Anyway, the ending is empowered and testament to Lisa’s Whammies legacy. As the girls realise it’s going to be harder than they thought to get on without her, they take drastic action. And I love the cathartic closing scene very much.

⭐⭐⭐ out of ⭐⭐⭐⭐⭐

What does my supportive girl think of this one? Would she throw a car wash for it or pull on a turtleneck instead? Find out here.

Green Book

Green Book (2018)

While there aren’t really many surprises here, certainly in terms of structure (we’ve all seen this narrative before: two very different people are thrown together and gradually, against all odds, become firm friends). I don’t care about that if it’s done well and boy is this done well.

You get the impression, and I’ve read a few things to this effect, that some of the elements are embellished for creative license but that’s to be expected. In the film adaptation of my life you can be confident I’ll be exaggerating the fudge out of most of my experiences.

I found this a really pleasant and lovely viewing experience. I’m fact, another solo cinema-goer, who just happened to sit himself in front of me, guffawed all the way through the film and it made me smile a lot. That kind of cinematic joy is infectious and one of the things I enjoy the most about the movies.

Green Book is very funny in the broadest sense and the central performances are truly magical. Viggo Mortensen and Mahershala Ali bounce off each other delightfully and their chemistry is palpable. MA is one of my favourite working actors today with an energy that commands the screen, even in lesser works like Alita: Battle Angel (review coming soon) and I’ll drink up anything he appears in. As classical pianist Dr. Don Shirley he treads the line perfectly between sad and haughty, a refined and cultured gentleman with a profound loneliness to him.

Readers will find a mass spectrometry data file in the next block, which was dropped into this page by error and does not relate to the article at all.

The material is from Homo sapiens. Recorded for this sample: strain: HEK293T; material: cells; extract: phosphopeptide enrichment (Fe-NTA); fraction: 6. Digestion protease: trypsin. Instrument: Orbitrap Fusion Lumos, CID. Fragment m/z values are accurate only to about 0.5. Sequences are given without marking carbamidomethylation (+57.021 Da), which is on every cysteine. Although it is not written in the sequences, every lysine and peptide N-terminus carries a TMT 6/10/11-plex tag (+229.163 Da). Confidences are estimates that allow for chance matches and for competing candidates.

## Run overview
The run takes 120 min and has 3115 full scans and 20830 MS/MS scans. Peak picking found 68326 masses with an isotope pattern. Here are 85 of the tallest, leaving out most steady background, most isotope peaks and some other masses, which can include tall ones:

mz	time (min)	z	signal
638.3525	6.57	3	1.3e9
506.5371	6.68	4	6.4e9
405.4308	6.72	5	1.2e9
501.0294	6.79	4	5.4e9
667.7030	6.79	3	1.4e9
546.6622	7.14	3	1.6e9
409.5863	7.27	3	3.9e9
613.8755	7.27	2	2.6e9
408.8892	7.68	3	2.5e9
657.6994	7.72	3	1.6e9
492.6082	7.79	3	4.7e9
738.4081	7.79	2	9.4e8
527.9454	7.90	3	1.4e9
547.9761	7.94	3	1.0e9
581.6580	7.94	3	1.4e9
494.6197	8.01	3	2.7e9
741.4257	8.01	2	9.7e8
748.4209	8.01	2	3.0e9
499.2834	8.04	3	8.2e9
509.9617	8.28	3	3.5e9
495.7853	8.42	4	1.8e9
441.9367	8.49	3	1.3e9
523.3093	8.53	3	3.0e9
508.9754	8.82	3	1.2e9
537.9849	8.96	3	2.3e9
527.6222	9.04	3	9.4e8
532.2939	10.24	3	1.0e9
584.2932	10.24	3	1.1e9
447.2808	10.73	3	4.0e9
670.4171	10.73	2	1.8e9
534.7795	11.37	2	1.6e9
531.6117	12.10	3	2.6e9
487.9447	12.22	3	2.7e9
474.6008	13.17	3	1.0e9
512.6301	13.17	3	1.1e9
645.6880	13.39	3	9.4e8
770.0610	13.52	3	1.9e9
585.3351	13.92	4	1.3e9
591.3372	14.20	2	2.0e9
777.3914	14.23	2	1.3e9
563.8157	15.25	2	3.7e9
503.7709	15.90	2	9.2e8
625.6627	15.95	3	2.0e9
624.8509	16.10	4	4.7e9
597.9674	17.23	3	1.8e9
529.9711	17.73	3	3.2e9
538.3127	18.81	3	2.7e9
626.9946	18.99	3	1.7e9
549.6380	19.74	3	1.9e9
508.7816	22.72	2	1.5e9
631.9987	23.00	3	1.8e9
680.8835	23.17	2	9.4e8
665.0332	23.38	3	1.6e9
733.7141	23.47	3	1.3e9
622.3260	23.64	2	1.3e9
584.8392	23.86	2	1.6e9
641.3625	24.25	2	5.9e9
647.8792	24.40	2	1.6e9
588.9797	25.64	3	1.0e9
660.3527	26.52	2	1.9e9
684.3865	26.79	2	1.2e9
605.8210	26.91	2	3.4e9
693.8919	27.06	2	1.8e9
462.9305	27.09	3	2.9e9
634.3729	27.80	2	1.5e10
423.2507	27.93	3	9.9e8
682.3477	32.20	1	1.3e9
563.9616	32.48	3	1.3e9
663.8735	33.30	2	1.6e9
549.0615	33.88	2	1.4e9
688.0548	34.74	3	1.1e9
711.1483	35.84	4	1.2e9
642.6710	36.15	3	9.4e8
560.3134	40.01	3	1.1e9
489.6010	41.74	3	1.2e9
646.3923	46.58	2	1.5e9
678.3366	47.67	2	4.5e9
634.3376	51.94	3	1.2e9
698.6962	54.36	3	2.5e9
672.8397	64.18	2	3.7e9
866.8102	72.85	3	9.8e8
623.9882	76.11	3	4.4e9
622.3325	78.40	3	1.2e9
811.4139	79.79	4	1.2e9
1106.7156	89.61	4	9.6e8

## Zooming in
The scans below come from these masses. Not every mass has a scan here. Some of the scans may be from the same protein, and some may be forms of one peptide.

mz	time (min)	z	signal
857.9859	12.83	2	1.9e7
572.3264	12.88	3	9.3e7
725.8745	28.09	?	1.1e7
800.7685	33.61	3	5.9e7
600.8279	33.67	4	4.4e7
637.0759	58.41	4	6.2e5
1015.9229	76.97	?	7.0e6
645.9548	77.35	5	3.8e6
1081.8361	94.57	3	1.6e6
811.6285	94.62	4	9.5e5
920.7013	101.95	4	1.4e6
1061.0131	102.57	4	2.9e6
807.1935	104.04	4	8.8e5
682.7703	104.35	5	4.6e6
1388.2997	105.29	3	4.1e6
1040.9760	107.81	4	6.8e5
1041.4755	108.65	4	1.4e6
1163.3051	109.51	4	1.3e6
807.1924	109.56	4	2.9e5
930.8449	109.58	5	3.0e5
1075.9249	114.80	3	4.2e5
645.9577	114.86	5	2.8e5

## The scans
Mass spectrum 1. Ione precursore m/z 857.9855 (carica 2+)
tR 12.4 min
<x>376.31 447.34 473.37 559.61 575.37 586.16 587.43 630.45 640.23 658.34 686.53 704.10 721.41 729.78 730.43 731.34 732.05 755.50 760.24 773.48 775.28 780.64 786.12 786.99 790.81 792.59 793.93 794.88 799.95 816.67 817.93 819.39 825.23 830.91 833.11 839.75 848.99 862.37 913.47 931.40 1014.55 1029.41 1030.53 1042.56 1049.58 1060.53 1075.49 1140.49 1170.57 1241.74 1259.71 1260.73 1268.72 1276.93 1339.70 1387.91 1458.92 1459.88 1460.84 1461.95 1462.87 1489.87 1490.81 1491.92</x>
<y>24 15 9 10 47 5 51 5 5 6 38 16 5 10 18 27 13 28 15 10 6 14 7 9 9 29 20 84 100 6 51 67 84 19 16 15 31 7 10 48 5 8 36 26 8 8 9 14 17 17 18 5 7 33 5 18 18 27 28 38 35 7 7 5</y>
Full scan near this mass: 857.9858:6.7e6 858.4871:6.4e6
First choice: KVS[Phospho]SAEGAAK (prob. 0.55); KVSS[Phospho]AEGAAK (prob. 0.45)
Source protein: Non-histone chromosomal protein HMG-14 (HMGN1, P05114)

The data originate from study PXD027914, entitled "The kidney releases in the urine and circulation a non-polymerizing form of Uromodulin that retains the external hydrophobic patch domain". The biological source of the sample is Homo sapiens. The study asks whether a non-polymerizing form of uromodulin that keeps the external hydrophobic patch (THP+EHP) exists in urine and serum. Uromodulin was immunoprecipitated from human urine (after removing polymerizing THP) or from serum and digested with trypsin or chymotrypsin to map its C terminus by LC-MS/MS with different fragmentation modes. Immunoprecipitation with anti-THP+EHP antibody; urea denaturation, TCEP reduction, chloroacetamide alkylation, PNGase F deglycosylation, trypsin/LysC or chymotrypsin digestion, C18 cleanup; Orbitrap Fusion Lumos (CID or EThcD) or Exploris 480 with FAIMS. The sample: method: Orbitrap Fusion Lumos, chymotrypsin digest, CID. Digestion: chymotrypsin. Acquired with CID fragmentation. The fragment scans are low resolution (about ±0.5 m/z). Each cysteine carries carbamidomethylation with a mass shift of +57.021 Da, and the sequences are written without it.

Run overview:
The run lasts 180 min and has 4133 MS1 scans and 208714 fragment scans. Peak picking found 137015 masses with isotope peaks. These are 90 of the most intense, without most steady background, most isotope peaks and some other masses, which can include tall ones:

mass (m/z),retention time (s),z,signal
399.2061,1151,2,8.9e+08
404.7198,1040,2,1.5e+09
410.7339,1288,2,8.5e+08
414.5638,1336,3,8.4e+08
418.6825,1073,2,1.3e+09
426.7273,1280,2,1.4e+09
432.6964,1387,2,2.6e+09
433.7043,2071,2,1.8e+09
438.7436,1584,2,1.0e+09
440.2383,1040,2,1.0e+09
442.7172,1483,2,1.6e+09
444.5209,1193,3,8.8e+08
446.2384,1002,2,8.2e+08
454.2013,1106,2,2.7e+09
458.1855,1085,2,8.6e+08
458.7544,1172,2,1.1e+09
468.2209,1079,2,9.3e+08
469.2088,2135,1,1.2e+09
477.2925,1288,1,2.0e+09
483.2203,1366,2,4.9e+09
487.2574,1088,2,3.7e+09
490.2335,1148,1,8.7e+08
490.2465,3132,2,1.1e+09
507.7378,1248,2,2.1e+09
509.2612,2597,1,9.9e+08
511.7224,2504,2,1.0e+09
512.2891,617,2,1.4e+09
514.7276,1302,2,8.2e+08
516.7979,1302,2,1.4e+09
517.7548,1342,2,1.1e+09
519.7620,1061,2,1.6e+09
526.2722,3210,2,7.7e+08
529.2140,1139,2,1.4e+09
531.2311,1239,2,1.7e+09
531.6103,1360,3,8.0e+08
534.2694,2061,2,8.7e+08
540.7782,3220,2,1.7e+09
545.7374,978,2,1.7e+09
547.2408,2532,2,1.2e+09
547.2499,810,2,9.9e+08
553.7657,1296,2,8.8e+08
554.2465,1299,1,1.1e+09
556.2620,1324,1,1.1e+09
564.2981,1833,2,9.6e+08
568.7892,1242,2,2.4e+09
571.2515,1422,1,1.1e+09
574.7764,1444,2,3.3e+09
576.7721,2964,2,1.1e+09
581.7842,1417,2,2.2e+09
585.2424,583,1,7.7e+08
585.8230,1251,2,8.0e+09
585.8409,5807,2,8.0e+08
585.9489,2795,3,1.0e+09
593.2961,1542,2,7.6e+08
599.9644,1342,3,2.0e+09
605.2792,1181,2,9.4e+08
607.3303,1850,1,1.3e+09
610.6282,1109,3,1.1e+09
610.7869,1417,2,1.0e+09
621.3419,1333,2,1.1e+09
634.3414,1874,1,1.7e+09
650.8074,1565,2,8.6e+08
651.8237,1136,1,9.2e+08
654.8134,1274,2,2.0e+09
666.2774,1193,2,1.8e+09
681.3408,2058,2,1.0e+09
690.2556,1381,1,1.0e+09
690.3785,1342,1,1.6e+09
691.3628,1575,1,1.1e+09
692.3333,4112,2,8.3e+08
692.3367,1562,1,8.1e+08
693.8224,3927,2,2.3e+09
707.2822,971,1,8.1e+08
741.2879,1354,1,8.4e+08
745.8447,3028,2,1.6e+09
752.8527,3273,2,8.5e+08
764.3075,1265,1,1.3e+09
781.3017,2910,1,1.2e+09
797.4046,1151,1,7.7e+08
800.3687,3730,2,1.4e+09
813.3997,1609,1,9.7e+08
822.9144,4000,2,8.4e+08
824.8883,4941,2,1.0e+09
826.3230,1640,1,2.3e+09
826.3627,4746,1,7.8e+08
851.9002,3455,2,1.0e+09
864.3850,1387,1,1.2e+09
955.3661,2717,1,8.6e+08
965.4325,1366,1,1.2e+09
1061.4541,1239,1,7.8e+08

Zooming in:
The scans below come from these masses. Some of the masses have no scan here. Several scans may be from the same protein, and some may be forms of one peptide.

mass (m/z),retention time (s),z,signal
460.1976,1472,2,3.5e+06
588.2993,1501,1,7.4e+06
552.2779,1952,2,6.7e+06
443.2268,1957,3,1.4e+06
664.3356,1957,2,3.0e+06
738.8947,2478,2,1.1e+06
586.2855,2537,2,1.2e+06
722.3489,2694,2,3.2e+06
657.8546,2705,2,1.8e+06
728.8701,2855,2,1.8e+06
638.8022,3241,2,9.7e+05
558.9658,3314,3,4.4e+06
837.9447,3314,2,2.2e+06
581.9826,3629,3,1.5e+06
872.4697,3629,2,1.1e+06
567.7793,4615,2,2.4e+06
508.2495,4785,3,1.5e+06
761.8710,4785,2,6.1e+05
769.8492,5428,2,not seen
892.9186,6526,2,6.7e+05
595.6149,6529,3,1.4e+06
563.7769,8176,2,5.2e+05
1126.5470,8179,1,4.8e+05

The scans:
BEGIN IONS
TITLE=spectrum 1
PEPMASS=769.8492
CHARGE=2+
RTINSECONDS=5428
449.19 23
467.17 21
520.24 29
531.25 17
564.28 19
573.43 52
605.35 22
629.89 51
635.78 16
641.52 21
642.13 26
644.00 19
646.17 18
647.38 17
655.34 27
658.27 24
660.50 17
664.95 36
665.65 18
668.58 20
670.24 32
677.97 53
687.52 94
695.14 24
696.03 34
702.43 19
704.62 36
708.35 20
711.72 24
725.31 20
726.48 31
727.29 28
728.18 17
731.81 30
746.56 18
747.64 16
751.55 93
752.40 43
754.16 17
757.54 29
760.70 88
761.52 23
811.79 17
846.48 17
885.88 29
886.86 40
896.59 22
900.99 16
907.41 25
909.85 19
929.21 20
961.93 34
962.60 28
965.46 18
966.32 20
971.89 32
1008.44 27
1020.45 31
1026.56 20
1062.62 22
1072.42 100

Tony Lip (Mortensen) in contrast is a brash Italian-American with a potty mouth and dubious views – but maybe also a heart of gold. His ignorance is not acceptable but he’s open to personal growth even if he wouldn’t admit it. When he finds himself temporarily out of work, he has little choice but to take Dr. Shirley’s job offer – to drive him around the deep South as he embarks on his piano tour. With the permission of his lovely wife Dolores (Linda Cardellini), Tony hits the road with his new associate – with mixed results.

The title comes from the green book thrust into Tony’s hands by Dr Shirley’s record company – a black traveller’s resource outlining all the motels and hotels that accept black guests. It’s bleak af and not something I knew existed (in my own white ignorance).

Of course the pair start off rocky (with vastly different views and opinions) but as the tagline confirms, from this trip a true friendship is born and I’m not ashamed to admit that I loved every single minute of it.

It’s classic Oscar bait (and obviously a strong contender for this year’s Best Picture) and although I’d love Black Panther to win out of principle (it won’t) and The Favourite (just because it is the best film in this category that I’ve seen) – it’s definitely up there.

⭐⭐⭐⭐½ out of ⭐⭐⭐⭐⭐

What are you watching?